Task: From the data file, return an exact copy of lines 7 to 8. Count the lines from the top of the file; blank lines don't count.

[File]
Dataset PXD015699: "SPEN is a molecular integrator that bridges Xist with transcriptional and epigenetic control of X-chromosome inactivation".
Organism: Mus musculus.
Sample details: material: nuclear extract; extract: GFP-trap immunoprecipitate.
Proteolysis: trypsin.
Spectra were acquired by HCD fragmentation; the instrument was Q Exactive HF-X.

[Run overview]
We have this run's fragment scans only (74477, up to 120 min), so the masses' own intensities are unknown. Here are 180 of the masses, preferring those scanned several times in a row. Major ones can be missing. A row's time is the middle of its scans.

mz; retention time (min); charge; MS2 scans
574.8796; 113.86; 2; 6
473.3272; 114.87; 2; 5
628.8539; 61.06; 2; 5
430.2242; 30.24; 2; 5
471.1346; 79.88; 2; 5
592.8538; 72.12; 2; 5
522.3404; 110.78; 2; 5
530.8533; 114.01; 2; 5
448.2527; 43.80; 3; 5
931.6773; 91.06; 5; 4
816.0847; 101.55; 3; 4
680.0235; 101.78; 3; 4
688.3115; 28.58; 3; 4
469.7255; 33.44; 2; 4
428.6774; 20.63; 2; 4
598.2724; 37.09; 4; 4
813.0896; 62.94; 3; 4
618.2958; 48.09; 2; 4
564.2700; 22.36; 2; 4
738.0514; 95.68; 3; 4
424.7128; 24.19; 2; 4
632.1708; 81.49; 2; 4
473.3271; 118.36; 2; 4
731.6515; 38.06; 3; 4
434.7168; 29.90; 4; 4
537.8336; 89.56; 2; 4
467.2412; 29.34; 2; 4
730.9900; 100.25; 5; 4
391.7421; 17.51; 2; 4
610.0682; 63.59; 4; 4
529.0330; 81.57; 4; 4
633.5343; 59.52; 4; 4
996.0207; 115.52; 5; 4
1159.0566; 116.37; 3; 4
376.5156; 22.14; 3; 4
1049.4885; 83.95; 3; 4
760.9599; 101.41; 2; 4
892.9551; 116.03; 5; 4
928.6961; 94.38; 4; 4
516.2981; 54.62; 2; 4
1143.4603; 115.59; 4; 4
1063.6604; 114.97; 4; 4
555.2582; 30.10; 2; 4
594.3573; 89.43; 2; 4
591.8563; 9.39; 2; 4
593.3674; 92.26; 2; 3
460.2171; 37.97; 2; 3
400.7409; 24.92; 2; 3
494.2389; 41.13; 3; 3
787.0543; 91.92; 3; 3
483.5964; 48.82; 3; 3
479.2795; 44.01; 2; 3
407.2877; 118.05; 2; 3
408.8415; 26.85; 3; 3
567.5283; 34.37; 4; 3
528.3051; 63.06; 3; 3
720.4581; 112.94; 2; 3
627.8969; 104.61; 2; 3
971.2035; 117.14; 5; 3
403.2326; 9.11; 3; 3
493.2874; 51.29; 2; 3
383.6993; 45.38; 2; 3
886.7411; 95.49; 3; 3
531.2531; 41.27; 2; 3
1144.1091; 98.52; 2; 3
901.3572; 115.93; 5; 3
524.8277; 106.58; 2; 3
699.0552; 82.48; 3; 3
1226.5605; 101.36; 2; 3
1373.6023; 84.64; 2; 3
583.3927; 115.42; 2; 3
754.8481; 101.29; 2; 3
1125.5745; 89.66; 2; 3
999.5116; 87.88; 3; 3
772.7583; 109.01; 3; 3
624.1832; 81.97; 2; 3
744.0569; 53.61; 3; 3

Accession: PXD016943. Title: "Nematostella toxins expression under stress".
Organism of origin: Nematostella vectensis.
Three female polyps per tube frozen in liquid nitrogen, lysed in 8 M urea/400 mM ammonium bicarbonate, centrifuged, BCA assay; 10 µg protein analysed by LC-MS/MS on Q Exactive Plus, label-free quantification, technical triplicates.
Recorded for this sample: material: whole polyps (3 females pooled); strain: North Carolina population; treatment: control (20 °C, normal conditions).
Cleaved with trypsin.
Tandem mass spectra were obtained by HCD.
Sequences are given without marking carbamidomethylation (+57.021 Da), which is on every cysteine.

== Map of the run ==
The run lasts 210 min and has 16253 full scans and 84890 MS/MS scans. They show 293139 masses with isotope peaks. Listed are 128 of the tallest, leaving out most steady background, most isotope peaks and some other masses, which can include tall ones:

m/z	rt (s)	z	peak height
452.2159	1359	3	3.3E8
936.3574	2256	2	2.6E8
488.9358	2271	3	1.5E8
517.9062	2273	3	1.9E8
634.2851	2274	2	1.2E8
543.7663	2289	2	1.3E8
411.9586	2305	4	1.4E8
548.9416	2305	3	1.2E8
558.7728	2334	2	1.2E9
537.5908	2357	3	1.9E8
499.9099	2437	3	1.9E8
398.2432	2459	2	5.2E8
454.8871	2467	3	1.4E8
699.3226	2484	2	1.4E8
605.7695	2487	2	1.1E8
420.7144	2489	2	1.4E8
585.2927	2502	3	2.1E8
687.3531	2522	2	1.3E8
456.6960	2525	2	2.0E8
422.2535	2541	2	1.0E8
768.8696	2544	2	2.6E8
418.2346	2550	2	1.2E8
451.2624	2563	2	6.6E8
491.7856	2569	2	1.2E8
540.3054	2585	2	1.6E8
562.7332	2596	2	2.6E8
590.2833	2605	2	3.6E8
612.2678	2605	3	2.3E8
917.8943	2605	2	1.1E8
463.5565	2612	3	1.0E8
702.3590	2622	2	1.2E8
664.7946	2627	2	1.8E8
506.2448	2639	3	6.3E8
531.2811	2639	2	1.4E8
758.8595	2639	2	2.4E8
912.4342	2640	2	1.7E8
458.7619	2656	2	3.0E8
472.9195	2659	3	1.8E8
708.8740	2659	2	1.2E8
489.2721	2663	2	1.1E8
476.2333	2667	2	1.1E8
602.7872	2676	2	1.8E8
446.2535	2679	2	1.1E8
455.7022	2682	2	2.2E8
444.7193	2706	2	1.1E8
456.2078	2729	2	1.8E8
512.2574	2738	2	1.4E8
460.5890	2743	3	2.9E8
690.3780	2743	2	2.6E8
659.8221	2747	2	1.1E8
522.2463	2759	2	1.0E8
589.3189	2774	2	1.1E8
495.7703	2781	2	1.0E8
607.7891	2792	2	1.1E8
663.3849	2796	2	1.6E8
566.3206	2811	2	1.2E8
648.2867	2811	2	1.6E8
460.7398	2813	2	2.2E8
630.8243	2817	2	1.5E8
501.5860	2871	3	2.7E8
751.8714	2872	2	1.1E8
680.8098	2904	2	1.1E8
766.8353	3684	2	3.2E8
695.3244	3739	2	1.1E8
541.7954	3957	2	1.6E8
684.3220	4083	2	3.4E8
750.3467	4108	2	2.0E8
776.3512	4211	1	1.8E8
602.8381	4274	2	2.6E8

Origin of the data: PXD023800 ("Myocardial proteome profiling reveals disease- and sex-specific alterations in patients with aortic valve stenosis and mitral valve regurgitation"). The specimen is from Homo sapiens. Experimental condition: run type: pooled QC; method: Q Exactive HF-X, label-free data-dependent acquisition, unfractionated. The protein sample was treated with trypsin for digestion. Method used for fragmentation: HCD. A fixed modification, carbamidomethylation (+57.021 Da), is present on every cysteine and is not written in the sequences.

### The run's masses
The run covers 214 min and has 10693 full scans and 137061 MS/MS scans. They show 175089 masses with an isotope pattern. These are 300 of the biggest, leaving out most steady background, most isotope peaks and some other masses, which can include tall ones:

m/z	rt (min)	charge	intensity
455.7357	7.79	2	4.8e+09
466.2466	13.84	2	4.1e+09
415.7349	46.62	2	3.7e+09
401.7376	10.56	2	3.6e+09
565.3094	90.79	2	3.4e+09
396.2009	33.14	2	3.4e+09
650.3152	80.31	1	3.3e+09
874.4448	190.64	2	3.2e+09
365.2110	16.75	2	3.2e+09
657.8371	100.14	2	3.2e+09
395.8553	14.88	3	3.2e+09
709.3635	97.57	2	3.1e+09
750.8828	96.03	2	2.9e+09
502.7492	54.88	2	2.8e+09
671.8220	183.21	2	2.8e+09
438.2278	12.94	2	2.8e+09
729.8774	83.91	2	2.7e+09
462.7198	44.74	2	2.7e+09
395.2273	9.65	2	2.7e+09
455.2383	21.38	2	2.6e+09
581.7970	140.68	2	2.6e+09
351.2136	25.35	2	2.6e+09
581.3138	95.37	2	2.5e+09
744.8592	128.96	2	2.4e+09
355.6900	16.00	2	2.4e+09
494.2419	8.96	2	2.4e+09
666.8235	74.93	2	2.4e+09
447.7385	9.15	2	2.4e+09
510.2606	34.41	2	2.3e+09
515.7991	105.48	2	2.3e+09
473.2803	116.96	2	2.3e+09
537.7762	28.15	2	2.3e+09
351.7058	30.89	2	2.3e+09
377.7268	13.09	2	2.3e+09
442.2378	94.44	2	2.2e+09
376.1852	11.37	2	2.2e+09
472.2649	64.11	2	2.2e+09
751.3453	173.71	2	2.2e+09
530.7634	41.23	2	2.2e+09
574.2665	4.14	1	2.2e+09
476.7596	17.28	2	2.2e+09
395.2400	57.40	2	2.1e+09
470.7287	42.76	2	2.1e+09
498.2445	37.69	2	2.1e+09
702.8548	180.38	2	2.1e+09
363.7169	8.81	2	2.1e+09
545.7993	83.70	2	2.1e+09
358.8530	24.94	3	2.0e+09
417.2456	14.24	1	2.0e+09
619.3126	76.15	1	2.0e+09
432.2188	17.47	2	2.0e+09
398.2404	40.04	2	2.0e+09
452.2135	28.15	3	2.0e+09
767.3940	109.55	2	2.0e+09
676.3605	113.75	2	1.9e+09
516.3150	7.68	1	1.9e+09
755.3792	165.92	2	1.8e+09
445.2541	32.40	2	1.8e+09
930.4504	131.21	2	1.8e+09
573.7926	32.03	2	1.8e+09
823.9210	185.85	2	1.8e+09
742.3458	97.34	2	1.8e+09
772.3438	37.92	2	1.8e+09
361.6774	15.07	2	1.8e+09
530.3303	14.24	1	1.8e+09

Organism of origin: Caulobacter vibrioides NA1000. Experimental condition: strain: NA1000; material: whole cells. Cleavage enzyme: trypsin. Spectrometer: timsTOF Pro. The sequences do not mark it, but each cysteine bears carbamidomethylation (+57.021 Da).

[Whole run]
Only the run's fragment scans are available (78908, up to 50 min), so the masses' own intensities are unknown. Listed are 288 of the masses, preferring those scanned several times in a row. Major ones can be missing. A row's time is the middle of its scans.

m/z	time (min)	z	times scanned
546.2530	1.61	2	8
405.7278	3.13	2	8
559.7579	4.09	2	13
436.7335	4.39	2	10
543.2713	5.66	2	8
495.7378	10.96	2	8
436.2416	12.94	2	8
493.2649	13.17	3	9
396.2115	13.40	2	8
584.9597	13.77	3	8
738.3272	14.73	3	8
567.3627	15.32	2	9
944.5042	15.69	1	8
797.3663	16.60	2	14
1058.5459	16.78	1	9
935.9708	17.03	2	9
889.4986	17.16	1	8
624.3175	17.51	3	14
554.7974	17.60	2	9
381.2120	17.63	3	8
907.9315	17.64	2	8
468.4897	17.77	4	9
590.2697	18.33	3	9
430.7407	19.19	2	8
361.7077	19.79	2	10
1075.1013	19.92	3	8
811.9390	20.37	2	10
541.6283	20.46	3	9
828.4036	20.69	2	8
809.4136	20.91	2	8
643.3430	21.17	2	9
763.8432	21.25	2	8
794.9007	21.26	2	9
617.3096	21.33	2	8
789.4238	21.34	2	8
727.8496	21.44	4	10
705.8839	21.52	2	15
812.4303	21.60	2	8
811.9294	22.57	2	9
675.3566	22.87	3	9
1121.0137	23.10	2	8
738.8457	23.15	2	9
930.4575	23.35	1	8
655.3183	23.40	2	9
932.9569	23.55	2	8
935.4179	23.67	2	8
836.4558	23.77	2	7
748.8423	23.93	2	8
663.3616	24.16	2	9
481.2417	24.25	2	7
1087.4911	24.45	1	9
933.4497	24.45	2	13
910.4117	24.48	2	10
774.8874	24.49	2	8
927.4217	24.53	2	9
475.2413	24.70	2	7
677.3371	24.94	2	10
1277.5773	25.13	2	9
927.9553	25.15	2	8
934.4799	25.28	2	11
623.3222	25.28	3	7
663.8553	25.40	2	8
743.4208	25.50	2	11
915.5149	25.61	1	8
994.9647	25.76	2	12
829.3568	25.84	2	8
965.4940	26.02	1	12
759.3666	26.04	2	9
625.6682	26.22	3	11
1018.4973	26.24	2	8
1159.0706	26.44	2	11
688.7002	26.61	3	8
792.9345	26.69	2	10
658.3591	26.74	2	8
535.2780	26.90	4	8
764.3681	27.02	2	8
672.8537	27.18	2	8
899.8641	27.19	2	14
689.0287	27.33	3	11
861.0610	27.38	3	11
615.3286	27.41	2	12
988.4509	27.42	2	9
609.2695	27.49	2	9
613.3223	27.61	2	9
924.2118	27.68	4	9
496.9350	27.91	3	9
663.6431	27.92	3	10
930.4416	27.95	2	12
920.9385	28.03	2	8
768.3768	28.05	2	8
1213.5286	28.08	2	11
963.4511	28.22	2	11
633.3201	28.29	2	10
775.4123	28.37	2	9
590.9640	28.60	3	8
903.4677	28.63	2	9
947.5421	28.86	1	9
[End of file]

We have this run's fragment scans only (74477, up to 120 min), so the masses' own intensities are unknown. Here are 180 of the masses, preferring those scanned several times in a row. Major ones can be missing. A row's time is the middle of its scans.

mz; retention time (min); charge; MS2 scans